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Albany Building Code Is in the Cloud



abandoned house overgrown with weeds

December 6, 2013 By Paul Grondahl, McClatchy News Service

By spring, Albany, N.Y., residents will be able to look up building code violators in their neighborhood, and city officials are encouraging a citizen army with Internet access to report quality-of-life issues online through a new cloud-based technology portal.

"It will offer a complete profile of every building in the city," Mayor Jerry Jennings said. "We want to get people involved so an issue does not become a crisis."

Jennings spoke at a Thursday news event that provided a demonstration of the Web portal. He added that he had been asking for such technology for the past few years.

Following a competitive bidding process, Tyler Technologies, based in Plano, Texas, will be paid $170,000 to build the database and searchable Web portal, and operate it for the first year. It should be functional and online by April.

"The mayor mandated that we become faster, smarter, cheaper," said Mark Dorry, the city's CIO.

He said a cloud-based solution, which allows users to access data on demand from Tyler's remotely based servers that are "in the clouds" of cyberspace, was much cheaper compared to a large investment of computing infrastructure and training in-house support staff.

Tyler will also receive a $36,000 annual licensing fee after the first year to host and maintain the website. The next closest bid was $240,000 and the highest bid of six companies was more than $500,000, said Jeffrey Jamison, director of the city buildings and regulatory compliance department.

"It will break down silos," said Jamison, who said the vast amount of data on everything from building permits to code violations and complaints about blighted abandoned buildings, potholes, junk vehicles and weedy lots will be available with a click of a mouse to police, fire and city officials, as well as ordinary citizens who log into the website.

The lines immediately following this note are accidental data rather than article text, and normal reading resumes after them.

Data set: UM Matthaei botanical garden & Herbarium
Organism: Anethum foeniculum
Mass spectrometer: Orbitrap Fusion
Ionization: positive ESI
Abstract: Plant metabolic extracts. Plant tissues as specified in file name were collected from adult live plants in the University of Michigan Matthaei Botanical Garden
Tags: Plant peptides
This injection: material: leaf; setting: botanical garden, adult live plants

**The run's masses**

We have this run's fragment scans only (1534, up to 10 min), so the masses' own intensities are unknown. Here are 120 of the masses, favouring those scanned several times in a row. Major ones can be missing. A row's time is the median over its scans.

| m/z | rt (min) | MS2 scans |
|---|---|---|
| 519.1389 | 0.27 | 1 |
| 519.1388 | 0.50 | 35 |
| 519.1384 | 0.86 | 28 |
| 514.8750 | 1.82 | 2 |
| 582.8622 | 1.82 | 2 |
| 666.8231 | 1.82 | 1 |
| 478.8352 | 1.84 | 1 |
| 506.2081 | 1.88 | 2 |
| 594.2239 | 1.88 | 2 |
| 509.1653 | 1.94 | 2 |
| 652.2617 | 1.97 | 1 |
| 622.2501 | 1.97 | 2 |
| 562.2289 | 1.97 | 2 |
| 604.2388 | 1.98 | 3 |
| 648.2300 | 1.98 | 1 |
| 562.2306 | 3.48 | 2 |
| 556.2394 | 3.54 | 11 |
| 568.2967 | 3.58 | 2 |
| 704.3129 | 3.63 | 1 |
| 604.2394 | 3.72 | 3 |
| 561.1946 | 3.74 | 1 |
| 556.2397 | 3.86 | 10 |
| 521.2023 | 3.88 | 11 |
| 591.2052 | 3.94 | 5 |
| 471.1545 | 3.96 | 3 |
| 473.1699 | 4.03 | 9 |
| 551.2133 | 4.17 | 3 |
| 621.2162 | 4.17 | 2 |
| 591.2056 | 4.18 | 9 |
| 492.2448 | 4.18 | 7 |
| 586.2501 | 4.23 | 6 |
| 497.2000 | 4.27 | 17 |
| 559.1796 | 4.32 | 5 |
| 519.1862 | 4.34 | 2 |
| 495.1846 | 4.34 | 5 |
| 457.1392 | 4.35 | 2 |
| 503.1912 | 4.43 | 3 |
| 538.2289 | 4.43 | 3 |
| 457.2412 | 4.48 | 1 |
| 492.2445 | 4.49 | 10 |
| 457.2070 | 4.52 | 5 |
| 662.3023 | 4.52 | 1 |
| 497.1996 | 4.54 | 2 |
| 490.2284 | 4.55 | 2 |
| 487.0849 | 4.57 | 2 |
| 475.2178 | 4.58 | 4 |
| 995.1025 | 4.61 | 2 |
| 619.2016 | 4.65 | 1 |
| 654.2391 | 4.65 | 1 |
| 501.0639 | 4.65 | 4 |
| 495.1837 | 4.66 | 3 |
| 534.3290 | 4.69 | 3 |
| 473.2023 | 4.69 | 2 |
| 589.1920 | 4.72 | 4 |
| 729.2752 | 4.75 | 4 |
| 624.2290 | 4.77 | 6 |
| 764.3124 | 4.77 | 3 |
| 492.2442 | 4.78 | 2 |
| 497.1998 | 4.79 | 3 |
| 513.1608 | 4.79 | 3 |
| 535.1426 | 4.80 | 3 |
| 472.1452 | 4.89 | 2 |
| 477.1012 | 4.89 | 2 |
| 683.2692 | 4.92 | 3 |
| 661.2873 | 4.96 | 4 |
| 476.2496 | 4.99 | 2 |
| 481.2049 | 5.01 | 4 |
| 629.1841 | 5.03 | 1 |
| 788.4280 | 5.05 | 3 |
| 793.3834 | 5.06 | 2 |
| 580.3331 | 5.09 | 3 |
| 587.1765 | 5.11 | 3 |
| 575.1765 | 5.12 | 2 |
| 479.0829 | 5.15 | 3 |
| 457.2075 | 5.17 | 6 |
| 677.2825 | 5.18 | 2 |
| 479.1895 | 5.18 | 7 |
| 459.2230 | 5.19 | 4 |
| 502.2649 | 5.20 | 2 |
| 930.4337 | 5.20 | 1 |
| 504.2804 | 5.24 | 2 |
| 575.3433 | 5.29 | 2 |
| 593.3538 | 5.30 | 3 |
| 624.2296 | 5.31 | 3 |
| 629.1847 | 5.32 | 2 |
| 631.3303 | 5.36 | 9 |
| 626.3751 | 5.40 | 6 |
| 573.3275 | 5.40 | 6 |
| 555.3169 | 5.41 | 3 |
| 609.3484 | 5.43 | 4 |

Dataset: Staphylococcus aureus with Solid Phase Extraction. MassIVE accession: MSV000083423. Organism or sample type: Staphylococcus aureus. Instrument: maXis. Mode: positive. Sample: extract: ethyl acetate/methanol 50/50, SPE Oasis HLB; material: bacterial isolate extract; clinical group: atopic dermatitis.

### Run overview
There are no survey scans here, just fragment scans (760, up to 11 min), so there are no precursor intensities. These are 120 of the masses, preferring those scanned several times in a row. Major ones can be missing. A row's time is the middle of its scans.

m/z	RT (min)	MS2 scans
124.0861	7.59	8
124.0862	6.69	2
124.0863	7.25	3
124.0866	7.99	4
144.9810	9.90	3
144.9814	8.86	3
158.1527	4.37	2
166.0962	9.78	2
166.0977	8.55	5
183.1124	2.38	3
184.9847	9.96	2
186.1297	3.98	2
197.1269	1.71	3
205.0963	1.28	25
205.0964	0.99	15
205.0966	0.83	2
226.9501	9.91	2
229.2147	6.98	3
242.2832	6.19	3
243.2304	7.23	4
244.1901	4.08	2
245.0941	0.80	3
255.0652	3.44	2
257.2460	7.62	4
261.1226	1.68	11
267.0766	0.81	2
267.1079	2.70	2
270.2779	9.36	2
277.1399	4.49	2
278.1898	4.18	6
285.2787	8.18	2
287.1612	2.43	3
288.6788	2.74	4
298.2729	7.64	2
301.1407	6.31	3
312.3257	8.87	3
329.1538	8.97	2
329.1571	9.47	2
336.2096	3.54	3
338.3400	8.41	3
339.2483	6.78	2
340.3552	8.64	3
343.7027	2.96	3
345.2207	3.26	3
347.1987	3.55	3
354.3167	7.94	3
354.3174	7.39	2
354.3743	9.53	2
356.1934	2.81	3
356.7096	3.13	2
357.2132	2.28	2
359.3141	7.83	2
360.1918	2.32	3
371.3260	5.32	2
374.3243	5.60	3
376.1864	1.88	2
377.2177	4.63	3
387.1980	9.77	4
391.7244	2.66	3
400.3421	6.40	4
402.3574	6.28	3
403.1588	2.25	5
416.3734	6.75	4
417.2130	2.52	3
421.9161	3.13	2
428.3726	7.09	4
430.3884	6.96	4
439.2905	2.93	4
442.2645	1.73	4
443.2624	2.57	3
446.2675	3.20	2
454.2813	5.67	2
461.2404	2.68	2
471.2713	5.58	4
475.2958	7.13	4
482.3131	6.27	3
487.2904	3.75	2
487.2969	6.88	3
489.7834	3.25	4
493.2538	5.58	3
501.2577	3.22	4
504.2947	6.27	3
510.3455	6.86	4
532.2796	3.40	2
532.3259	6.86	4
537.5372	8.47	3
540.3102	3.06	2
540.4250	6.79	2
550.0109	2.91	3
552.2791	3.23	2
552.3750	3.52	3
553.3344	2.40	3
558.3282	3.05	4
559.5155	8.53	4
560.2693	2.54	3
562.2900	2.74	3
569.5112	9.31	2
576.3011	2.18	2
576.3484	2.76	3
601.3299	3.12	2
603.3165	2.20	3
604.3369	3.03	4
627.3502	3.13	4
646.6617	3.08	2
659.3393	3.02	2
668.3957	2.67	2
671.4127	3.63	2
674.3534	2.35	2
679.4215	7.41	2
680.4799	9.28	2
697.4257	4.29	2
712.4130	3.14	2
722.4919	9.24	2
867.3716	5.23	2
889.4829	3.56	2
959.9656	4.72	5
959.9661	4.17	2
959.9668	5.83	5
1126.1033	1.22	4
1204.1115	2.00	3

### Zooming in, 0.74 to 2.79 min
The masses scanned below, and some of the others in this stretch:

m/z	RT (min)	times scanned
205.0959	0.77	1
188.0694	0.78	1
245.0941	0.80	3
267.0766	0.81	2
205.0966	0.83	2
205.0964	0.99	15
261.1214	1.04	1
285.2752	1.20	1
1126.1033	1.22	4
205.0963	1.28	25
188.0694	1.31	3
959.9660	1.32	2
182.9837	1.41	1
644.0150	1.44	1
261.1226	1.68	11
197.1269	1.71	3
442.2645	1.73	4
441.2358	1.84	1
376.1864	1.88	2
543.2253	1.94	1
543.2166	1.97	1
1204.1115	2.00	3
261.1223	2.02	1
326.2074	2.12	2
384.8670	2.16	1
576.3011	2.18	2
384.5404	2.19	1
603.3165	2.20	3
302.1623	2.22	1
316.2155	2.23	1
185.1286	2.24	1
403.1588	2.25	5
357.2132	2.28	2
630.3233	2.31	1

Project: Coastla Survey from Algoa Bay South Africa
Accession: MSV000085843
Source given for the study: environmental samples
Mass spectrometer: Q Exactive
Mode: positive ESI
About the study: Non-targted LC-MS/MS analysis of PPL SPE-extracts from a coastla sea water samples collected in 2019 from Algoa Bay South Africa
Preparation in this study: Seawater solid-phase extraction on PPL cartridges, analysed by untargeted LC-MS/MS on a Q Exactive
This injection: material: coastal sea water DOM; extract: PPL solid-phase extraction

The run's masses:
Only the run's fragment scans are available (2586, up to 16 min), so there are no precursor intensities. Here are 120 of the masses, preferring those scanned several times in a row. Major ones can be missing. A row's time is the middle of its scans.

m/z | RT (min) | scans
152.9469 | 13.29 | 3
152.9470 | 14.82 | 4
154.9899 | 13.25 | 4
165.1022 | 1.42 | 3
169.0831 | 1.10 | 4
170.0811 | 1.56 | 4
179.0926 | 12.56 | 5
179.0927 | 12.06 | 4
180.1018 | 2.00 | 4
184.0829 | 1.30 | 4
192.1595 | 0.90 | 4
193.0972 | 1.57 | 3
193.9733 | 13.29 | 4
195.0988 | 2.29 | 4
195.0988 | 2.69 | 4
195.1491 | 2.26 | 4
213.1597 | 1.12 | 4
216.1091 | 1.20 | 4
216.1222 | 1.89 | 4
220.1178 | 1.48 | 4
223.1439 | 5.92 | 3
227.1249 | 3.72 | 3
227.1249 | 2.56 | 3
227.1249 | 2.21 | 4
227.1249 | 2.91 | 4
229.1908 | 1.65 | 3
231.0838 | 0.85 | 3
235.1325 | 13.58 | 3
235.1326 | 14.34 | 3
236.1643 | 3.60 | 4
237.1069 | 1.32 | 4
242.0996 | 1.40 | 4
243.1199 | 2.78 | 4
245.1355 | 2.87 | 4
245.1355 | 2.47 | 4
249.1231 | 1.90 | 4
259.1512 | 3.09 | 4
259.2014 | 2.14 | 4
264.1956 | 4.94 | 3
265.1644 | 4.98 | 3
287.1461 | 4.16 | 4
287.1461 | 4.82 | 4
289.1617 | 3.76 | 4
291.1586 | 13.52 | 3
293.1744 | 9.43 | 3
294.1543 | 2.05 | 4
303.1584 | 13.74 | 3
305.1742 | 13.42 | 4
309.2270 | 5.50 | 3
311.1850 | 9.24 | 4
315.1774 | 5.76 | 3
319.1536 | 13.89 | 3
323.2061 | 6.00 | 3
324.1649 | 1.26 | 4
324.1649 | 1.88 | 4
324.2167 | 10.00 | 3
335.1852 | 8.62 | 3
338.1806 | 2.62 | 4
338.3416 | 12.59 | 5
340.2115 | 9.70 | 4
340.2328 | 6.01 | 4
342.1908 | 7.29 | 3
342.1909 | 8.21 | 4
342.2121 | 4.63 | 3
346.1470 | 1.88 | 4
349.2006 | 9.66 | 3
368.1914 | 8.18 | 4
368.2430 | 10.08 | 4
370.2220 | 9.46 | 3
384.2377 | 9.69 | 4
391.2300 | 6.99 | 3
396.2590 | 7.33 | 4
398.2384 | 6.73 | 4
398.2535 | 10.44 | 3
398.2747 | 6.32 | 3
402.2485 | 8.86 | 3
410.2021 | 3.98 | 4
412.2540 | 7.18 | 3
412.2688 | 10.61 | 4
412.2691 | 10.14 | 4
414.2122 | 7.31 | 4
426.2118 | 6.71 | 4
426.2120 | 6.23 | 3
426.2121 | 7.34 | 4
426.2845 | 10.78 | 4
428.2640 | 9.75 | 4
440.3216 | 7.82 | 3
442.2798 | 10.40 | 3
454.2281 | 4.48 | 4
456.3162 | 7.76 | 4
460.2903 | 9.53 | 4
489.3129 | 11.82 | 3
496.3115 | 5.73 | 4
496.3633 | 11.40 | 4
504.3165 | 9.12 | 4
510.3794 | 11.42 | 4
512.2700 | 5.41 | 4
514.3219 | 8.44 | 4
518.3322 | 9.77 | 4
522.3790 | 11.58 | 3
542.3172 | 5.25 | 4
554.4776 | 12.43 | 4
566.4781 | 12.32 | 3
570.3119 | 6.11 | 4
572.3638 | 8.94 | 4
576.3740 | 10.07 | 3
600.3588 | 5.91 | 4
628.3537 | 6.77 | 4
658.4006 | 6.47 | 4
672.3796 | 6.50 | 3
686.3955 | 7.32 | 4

Residents also will be able to track, in real time, the status of complaints to Jamison's office. "It's a report card to keep us accountable," said Deputy Mayor Philip Calderone.

"This city has been waiting for this for a long time," said Common Council member Joe Igoe.

Chris Harpenau, an account executive with Tyler, offered a demonstration of the features of the highly searchable database.

Users can search code complaints and construction permits by name, by address, by street or by a variety of parameters. In addition, both contractors and residents can pay fees and other charges online by credit card without having to come in person to City Hall to make payments.

City officials stressed that people will still be able to access the information and pay bills in person at City Hall. Also, the website will not provide any data that is not already gathered and available to the public, allaying privacy concerns.

Tyler has built similar websites in several cities, including Savannah, Ga., Redmond, Wash., and Cambridge, Mass. Within 10 months of going online, 75 percent of permit applications and other code department business in Cambridge is being done online, Harpenau said.

(c) 2013 the Times Union (Albany, N.Y.)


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